Insurers Approved for TARP Funds

Discussion in 'Wall St. News' started by ASusilovic, May 14, 2009.

  1. NEW YORK -- The U.S. Treasury will make bailout funds available to a number of U.S. life insurers, finally acting on the embattled sector's long-running effort to get government help.

    Hartford Financial Services Group said Thursday that it has preliminary approval to tap $3.4 billion in government funds under the Treasury's Capital Purchase Program. A Treasury spokesperson confirmed the government has also agreed to provide funds to Prudential Financial Inc., Principal Financial Group, Lincoln National Corp., Allstate Corp. and Ameriprise Financial Inc.


    Many life insurers -- like others in the financial sector -- got caught carrying too much risk when the financial crisis hit. Some were hurt by their variable annuities businesses, under which they sold products often linked to equity markets that promised minimum payouts even if markets fell. Insurers also lost money on the investments in bonds, real estate and other assets that back their policies.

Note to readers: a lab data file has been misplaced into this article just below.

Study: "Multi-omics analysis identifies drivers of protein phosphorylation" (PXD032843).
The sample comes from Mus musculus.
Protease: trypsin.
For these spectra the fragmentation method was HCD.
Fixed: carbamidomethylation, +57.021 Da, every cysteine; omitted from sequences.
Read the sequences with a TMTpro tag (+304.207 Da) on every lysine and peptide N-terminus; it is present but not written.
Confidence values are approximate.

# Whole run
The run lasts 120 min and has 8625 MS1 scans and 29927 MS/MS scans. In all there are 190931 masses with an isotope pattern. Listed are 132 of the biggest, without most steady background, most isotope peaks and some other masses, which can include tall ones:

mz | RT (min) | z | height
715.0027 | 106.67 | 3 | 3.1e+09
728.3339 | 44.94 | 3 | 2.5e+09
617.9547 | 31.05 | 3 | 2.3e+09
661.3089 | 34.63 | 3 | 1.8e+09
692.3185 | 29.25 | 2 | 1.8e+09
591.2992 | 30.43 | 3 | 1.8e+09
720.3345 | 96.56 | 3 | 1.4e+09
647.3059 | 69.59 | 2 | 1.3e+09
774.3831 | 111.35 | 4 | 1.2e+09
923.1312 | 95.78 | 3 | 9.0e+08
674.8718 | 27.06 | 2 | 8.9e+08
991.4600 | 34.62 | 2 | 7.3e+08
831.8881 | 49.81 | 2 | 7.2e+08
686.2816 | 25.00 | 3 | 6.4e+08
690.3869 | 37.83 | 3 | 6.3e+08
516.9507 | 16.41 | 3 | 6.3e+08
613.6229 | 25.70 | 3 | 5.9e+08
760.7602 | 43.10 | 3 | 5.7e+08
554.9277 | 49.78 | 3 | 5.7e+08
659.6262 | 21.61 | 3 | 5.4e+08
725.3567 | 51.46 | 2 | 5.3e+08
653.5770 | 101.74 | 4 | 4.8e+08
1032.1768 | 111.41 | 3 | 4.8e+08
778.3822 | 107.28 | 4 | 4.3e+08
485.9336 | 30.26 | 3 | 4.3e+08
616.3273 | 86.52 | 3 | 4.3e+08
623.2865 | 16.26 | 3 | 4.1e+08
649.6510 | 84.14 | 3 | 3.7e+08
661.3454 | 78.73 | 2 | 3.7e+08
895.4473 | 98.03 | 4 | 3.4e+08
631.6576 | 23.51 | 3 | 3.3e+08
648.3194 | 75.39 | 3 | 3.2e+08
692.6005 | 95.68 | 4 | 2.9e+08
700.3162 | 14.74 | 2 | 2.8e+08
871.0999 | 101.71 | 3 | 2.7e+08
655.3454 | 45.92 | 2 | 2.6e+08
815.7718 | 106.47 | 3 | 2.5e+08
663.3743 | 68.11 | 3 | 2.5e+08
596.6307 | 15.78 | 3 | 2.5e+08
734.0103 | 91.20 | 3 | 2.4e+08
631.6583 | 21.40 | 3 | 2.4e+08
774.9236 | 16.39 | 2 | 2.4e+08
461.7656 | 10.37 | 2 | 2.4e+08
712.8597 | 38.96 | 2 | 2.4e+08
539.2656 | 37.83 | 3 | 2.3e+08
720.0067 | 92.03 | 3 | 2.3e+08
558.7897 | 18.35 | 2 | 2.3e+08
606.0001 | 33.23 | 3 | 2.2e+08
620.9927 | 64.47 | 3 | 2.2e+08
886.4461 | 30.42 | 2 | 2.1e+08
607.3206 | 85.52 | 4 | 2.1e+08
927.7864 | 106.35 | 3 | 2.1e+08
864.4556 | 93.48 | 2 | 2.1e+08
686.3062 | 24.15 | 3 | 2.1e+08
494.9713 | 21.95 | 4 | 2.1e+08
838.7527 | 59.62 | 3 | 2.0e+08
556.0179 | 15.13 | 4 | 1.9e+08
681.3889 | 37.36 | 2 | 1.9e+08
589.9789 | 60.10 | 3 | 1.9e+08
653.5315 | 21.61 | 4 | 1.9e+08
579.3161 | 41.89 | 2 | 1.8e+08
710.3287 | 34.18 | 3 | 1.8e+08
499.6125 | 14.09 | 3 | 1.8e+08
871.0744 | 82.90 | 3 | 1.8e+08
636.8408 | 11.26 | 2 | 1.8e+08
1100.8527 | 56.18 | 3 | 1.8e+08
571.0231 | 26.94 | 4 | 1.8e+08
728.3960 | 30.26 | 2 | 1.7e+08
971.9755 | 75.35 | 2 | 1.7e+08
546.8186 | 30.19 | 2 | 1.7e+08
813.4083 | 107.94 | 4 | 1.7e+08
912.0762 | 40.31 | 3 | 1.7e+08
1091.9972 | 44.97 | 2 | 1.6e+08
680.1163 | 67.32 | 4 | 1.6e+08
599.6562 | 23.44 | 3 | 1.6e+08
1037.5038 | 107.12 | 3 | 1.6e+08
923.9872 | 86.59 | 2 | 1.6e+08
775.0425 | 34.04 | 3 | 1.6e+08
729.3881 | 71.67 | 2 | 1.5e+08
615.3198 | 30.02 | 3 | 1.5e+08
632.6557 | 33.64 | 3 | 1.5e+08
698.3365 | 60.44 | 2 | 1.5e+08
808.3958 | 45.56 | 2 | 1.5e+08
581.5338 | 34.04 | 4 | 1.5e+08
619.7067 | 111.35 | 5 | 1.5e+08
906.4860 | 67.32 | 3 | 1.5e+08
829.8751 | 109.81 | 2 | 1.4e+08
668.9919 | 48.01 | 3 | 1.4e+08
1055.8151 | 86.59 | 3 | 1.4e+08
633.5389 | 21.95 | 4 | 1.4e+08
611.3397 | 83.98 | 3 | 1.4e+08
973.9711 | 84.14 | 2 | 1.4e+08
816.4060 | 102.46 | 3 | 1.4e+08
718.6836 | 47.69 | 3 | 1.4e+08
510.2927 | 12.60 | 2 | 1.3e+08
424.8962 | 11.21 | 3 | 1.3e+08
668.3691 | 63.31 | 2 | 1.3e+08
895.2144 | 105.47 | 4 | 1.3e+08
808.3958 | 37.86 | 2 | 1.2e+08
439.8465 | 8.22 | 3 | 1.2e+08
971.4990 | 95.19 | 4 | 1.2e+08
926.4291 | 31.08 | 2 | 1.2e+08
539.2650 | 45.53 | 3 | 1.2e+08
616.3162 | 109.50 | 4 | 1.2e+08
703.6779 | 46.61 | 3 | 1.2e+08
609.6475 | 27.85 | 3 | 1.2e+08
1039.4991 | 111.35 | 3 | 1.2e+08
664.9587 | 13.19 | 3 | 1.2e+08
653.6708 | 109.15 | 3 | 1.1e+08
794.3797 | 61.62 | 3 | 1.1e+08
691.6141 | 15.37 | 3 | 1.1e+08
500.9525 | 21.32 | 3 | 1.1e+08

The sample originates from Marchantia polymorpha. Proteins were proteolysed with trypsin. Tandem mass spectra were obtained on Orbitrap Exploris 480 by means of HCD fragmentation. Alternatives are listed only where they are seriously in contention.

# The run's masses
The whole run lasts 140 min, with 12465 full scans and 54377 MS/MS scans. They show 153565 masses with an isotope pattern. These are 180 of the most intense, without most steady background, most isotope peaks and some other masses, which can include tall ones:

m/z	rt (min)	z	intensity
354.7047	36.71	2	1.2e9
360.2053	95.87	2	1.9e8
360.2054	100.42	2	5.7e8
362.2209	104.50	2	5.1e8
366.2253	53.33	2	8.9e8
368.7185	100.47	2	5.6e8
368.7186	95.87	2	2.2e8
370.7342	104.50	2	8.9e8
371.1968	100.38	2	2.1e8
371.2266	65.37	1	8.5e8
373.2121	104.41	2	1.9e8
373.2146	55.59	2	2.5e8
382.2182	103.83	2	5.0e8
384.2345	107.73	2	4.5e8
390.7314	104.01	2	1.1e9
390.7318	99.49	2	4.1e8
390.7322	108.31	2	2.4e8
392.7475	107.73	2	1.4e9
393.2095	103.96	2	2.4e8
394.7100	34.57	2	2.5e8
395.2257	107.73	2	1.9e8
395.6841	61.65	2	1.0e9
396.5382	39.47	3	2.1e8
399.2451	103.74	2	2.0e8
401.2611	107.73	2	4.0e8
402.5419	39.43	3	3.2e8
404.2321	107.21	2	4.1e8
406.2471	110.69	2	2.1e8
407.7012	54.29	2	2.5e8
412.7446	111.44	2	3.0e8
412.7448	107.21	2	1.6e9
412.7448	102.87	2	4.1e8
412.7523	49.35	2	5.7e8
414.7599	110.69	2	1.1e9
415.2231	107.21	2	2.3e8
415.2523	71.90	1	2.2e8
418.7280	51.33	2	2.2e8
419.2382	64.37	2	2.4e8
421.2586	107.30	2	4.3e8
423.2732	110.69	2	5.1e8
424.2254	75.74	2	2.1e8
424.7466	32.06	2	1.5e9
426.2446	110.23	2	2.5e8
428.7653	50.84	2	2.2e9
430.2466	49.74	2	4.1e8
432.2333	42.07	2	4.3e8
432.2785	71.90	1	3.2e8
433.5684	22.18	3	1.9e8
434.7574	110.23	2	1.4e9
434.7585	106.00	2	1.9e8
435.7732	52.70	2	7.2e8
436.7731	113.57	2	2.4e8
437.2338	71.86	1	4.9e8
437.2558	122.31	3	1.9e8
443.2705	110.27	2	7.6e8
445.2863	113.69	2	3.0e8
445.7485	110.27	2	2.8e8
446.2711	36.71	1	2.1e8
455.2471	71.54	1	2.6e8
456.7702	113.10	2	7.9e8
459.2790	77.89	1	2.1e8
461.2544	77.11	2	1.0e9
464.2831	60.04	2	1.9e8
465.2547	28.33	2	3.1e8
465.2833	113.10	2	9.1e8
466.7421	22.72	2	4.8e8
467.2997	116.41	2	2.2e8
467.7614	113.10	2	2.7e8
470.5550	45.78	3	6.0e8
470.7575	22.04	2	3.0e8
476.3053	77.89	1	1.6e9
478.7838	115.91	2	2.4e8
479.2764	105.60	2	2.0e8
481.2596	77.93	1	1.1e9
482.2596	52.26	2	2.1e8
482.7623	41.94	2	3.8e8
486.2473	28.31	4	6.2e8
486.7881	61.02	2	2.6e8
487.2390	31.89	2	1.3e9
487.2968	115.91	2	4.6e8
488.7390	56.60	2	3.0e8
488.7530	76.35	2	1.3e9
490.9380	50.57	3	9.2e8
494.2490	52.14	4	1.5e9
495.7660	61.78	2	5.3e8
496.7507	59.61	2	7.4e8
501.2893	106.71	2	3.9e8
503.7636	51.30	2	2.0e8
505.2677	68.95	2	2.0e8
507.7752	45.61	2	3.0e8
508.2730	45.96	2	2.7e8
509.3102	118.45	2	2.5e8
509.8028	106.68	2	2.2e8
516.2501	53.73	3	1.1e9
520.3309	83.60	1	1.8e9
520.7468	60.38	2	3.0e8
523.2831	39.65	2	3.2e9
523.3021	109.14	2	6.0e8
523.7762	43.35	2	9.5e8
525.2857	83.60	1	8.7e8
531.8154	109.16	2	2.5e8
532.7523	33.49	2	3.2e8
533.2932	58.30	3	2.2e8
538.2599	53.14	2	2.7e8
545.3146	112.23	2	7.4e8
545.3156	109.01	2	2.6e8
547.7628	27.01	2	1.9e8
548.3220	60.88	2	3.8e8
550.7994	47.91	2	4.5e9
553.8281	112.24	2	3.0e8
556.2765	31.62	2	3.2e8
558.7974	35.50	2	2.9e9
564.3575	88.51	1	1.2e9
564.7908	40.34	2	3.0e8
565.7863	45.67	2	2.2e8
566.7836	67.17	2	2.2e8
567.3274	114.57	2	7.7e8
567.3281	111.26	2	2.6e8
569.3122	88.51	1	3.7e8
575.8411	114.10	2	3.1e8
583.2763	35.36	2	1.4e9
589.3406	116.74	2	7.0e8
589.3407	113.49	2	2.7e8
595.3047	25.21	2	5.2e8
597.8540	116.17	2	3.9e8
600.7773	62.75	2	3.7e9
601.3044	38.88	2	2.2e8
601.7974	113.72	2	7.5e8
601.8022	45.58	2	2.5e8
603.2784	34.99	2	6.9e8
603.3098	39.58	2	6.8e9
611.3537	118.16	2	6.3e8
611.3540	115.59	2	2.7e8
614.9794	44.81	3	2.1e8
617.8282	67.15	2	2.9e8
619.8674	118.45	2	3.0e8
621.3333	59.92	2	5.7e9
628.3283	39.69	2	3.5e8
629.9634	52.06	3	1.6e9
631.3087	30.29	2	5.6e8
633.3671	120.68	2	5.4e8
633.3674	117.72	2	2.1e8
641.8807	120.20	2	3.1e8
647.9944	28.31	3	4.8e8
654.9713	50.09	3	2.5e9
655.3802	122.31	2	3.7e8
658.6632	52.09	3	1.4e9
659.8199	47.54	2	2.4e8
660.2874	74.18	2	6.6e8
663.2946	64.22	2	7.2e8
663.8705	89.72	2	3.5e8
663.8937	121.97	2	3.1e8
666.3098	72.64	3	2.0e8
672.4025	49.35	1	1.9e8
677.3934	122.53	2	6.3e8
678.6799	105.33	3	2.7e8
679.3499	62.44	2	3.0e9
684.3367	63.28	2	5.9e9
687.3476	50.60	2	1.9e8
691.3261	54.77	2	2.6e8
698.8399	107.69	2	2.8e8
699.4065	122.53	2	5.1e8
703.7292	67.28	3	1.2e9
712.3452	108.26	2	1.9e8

The capital infusion for the struggling life insurance industry was expected, but the companies had been waiting for weeks since The Wall Street Journal reported in early April that the U.S. government had decided to give federal money to the industry. The Treasury's move extends government bailouts beyond banks and auto makers and marks the first new round of rescue funding since the nation's biggest banks got more help around the turn of the year. Technically, life insurers weren't eligible for the program, which was only open to banks. But they managed to wriggle in, either because some already had savings and loan units or they agreed to acquire them or in regulatory terms already were bank holding companies.

    While American International Group Inc. is a major insurer and one of the biggest recipients of government money, its problems weren't caused by its life-insurance operations, but derivative bets that went bad.

    The Treasury has said it has between $110 billion left in the program.
  2. Let's see, banks, automakers, auto parts makers, insurance sales

    When do we start bailing out convenience stores?